Manual Edman degradation showing the release of 32P from peptide IV at position 14 identified Ser2612, which occurs within an SQ motif, as one phosphorylation site within DNA-PKcs fragment g (Fig. 2, A and B). Repeated analysis of peptide IV suggested the possibility of additional phosphorylation at position 11 in some assays (data not shown), which would correspond to the secondary phosphate release point from peptide IV at thr2609, which occurs within a TQ motif.

Edman analysis of peptides I and II resulted in 32P release at cycle 2 (I and II) and 11 (II only; Fig. 2,A). As these release points did not allow for definitive assignment of phosphorylation sites, we performed a tryptic analysis of a smaller DNA-PKcs peptide g fragment, g′ (aa 2630–2800), with a single tryptic peptide with release points at positions 2 and 11. Trypsin digestion of g′ released phosphopeptides with mobility equal to both peptides I and II (Fig. 2 C). This placed phosphorylation within peptides I and II at Thr2638 and Thr2647, both within TQ motifs. It also confirmed that peptides I and II had resulted from differential trypsin cleavage at the COOH-terminal end of a DNA-PKcs peptide beginning at Ala2638.

To confirm the positions of phosphorylation suggested by our analysis, we prepared variants of DNA-PKcs fragment g with ala substitutions at T2609/S2612 and T2638/2647, respectively (Fig. 2 D). Substitutions T2609A/S2612A reduced total phosphate incorporation into DNA-PKcs fragment g at 50 μm ATP by ∼45%, providing strong evidence for significant phosphorylation at these sites. More strikingly, substitutions T2638/2647A reduced total phosphate incorporation into protein fragment g by 85%. Thus, in addition to a strong indication that T2638/2647 are major DNA-PK phosphorylation sites in DNA-PKcs, our data indicate that phosphorylation at these sites directly facilitates phosphorylation at T2609/S2612.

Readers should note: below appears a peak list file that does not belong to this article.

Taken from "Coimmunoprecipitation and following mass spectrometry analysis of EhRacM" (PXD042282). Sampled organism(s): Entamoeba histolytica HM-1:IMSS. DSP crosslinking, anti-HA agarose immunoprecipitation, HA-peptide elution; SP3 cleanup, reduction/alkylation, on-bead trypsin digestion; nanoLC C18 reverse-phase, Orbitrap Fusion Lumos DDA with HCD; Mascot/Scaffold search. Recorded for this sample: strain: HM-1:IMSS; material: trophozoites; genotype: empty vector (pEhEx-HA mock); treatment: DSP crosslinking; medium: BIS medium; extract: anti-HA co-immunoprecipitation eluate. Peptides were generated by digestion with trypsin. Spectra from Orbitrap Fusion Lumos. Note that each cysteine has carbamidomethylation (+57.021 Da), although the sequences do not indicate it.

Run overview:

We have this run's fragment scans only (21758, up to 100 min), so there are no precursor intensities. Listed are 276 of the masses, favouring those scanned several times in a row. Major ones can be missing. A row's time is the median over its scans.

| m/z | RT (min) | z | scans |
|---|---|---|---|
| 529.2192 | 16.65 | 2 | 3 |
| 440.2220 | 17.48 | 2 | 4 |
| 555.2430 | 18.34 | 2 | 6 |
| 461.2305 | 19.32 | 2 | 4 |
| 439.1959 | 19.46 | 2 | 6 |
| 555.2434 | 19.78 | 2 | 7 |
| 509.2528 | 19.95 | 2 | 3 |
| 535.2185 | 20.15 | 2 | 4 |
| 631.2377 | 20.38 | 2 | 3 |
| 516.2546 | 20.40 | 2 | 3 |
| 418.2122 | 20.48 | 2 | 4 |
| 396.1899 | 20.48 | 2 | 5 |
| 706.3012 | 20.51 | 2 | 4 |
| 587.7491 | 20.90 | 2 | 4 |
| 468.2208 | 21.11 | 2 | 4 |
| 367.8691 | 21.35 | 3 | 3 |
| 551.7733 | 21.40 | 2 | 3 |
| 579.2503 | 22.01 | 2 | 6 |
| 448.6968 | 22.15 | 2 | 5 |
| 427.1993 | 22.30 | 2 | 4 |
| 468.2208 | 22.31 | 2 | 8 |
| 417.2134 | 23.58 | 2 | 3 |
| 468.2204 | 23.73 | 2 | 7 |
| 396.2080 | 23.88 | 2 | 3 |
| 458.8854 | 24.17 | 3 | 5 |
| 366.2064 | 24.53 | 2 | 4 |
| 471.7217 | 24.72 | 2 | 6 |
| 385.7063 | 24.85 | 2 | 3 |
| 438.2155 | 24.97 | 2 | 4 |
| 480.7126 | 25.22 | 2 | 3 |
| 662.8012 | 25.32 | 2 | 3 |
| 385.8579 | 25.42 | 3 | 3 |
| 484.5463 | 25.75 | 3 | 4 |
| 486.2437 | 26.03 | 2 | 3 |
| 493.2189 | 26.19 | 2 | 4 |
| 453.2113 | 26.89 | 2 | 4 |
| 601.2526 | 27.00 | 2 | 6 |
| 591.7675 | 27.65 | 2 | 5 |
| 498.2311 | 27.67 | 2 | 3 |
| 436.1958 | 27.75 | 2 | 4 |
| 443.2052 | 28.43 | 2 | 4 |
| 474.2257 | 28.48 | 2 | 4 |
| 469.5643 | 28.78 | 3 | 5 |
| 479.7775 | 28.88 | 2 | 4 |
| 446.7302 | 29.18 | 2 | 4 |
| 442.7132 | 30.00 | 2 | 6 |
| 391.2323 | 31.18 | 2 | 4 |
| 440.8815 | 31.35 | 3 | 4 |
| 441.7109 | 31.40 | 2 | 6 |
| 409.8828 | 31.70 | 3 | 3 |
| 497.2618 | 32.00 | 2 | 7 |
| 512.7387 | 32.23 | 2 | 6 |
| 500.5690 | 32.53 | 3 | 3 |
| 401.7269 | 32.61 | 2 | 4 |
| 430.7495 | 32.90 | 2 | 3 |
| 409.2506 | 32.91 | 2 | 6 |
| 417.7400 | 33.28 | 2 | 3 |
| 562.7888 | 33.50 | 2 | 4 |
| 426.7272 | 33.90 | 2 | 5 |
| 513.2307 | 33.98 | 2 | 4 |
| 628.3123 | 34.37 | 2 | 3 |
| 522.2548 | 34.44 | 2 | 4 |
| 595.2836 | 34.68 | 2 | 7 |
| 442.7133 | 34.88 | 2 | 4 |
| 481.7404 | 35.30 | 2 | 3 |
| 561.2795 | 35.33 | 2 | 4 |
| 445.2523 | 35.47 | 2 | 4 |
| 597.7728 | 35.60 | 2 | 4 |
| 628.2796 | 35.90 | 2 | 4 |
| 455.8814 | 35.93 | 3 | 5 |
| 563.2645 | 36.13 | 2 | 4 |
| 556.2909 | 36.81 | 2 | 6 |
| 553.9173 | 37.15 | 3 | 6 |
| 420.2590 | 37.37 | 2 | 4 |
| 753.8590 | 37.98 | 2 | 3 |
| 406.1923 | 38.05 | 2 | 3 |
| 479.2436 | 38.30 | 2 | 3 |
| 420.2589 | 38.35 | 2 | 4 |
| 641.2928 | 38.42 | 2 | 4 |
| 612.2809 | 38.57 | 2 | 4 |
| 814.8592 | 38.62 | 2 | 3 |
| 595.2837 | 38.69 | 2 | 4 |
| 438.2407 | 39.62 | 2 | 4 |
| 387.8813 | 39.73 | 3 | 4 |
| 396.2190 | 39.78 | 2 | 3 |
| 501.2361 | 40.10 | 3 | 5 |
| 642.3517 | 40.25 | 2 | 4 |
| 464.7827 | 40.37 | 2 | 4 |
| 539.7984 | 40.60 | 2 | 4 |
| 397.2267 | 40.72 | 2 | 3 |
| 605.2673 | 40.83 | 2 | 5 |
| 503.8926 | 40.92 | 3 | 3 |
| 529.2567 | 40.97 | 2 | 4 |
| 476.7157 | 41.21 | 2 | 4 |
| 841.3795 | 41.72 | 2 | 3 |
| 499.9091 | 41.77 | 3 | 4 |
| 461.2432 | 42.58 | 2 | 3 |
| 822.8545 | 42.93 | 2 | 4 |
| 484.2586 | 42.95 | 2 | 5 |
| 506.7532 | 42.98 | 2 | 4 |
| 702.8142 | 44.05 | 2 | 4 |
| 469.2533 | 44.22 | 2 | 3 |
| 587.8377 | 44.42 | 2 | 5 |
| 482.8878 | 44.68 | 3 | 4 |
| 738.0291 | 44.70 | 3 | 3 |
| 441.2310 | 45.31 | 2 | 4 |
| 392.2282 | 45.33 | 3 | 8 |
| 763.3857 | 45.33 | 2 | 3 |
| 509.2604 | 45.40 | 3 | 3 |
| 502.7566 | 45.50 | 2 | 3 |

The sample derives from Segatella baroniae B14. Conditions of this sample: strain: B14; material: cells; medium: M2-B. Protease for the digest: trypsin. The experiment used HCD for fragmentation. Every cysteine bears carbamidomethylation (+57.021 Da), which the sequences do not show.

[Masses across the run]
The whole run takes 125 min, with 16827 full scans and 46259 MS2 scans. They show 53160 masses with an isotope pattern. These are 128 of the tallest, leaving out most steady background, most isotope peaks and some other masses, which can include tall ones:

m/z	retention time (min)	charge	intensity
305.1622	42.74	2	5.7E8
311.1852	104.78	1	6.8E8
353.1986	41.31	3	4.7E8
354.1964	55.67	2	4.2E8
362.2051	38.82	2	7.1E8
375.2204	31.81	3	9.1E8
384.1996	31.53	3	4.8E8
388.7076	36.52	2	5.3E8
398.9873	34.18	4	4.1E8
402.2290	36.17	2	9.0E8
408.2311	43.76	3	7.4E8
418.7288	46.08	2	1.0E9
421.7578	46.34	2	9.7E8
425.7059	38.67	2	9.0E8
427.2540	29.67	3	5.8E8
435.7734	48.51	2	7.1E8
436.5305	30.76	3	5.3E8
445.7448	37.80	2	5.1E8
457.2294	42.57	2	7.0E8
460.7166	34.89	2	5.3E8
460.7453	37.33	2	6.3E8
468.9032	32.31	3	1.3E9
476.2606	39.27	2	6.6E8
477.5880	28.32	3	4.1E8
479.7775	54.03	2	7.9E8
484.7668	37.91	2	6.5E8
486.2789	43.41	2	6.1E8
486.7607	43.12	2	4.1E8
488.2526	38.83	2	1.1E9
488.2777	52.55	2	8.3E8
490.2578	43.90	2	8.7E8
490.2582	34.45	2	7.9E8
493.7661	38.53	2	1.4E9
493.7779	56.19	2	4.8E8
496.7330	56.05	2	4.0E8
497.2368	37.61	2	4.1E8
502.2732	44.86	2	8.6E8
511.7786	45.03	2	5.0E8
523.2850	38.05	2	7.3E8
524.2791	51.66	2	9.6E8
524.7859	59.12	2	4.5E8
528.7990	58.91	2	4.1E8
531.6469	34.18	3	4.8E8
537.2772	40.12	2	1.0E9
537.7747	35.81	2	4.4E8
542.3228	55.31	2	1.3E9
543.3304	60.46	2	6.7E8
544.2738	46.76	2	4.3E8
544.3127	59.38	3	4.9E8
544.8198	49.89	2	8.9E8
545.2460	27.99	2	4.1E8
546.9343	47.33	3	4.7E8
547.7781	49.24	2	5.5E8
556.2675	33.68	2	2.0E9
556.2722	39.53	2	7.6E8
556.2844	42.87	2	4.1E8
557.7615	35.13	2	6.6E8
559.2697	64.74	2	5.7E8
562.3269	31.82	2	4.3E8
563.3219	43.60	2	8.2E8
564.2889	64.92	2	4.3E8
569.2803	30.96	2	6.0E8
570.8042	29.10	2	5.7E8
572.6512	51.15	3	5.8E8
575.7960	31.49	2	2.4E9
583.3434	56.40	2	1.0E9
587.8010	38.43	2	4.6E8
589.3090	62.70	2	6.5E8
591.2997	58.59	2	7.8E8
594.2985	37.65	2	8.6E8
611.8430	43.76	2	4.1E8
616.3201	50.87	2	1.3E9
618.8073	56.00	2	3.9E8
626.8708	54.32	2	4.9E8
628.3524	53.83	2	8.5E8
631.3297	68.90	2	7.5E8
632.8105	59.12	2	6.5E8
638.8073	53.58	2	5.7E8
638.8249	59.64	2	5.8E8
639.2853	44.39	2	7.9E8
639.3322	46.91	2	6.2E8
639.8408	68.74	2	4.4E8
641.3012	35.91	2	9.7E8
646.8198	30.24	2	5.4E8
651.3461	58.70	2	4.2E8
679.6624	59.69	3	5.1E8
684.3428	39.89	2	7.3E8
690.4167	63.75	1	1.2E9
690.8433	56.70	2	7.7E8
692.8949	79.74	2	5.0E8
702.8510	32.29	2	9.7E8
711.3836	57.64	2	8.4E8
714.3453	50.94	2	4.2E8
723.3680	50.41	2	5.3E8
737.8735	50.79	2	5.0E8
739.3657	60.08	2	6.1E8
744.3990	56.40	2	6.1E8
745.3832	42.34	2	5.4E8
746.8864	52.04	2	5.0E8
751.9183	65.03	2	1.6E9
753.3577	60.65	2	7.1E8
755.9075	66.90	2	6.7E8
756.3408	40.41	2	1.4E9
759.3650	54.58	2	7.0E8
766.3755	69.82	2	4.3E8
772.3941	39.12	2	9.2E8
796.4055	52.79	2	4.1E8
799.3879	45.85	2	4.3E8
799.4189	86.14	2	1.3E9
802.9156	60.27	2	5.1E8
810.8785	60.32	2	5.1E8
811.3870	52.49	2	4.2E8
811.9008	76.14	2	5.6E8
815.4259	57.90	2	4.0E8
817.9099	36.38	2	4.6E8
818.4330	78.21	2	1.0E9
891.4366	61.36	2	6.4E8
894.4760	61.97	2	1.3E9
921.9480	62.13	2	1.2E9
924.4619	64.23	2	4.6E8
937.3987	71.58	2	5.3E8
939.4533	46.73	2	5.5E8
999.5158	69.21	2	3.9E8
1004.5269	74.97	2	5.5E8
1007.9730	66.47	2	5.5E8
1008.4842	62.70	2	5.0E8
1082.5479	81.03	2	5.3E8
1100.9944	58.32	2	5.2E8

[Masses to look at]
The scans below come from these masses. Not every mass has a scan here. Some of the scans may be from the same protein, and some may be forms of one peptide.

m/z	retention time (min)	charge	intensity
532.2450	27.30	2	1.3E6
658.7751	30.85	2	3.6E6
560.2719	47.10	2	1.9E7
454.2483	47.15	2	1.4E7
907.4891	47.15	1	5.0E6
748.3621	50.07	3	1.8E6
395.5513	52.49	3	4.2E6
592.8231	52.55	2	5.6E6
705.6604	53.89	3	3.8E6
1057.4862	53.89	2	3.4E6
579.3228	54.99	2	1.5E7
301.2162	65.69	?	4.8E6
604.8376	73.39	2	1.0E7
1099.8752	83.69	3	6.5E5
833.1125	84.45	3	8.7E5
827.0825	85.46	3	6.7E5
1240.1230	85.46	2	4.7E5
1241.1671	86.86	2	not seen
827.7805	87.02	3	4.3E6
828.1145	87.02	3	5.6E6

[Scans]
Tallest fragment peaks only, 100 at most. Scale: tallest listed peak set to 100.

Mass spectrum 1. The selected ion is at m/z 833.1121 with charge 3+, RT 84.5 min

Tryptic phosphopeptide analysis (Fig. 2 E) confirmed that substitutions T2638/2647A strongly reduced 32P-incorportation into peptides III and IV in addition to eliminating phosphate incorporation into peptides I and II. By contrast, substitutions T2609A/S2612A reduced but did not eliminate 32P-incorporation into peptide IV. This latter result is consistent with the presence of three additional ser/thr residues within peptide IV that would have the potential to serve as alternative DNA-PK phosphorylation sites on ala substitution of the primary sites.

Significantly, a report in press appears to confirm that Thr2609/2638/2647 and Ser2612 of DNA-PKcs are phosphorylated on DNA-PKcsin vivo, because DNA-PKcs was recognized by specific phosphopeptide antibodies to these sites in human cells treated with the protein phosphatase inhibitor okadaic acid to increase total cellular phosphoprotein levels (10). Furthermore, it is noteworthy that these four potential DNA-PK autophosphorylation sites are conserved in all six of the vertebrate DNA-PKcss sequenced to date.

To assess the potential role of Thr2609/2638/2647 and Ser2612 in DNA-PK function in vivo, we reintroduced WT DNA-PKcs and DNA-PKcs containing ala substitutions at positions 2638/2647 or 2609/2612/2638/2647 into Sf7 cells. Sf7 is a murine SCID cell line compromised for DNA-PKcs, into which the reintroduction of WT human DNA-PKcs has been shown previously to rescue cellular resistance to DNA damage induced by ionizing radiation (11, 12). Several clonal cell lines were obtained that express WT (Sf7-PKWt) and DNA-PKcsT2638/2647A (Sf7-PK38/47) at similar levels and impart DNA-PK activity in cellular extracts that is comparable with the level of DNA-PK activity in the Sf7 parental cell line C.B-17. The results with two of these lines are shown in Fig. 3, A and B. Interestingly, the total level of DNA-PK activity in these cells underwent little change over a 5-h period in response to exposure to 5 Gy of ionizing radiation (data not shown).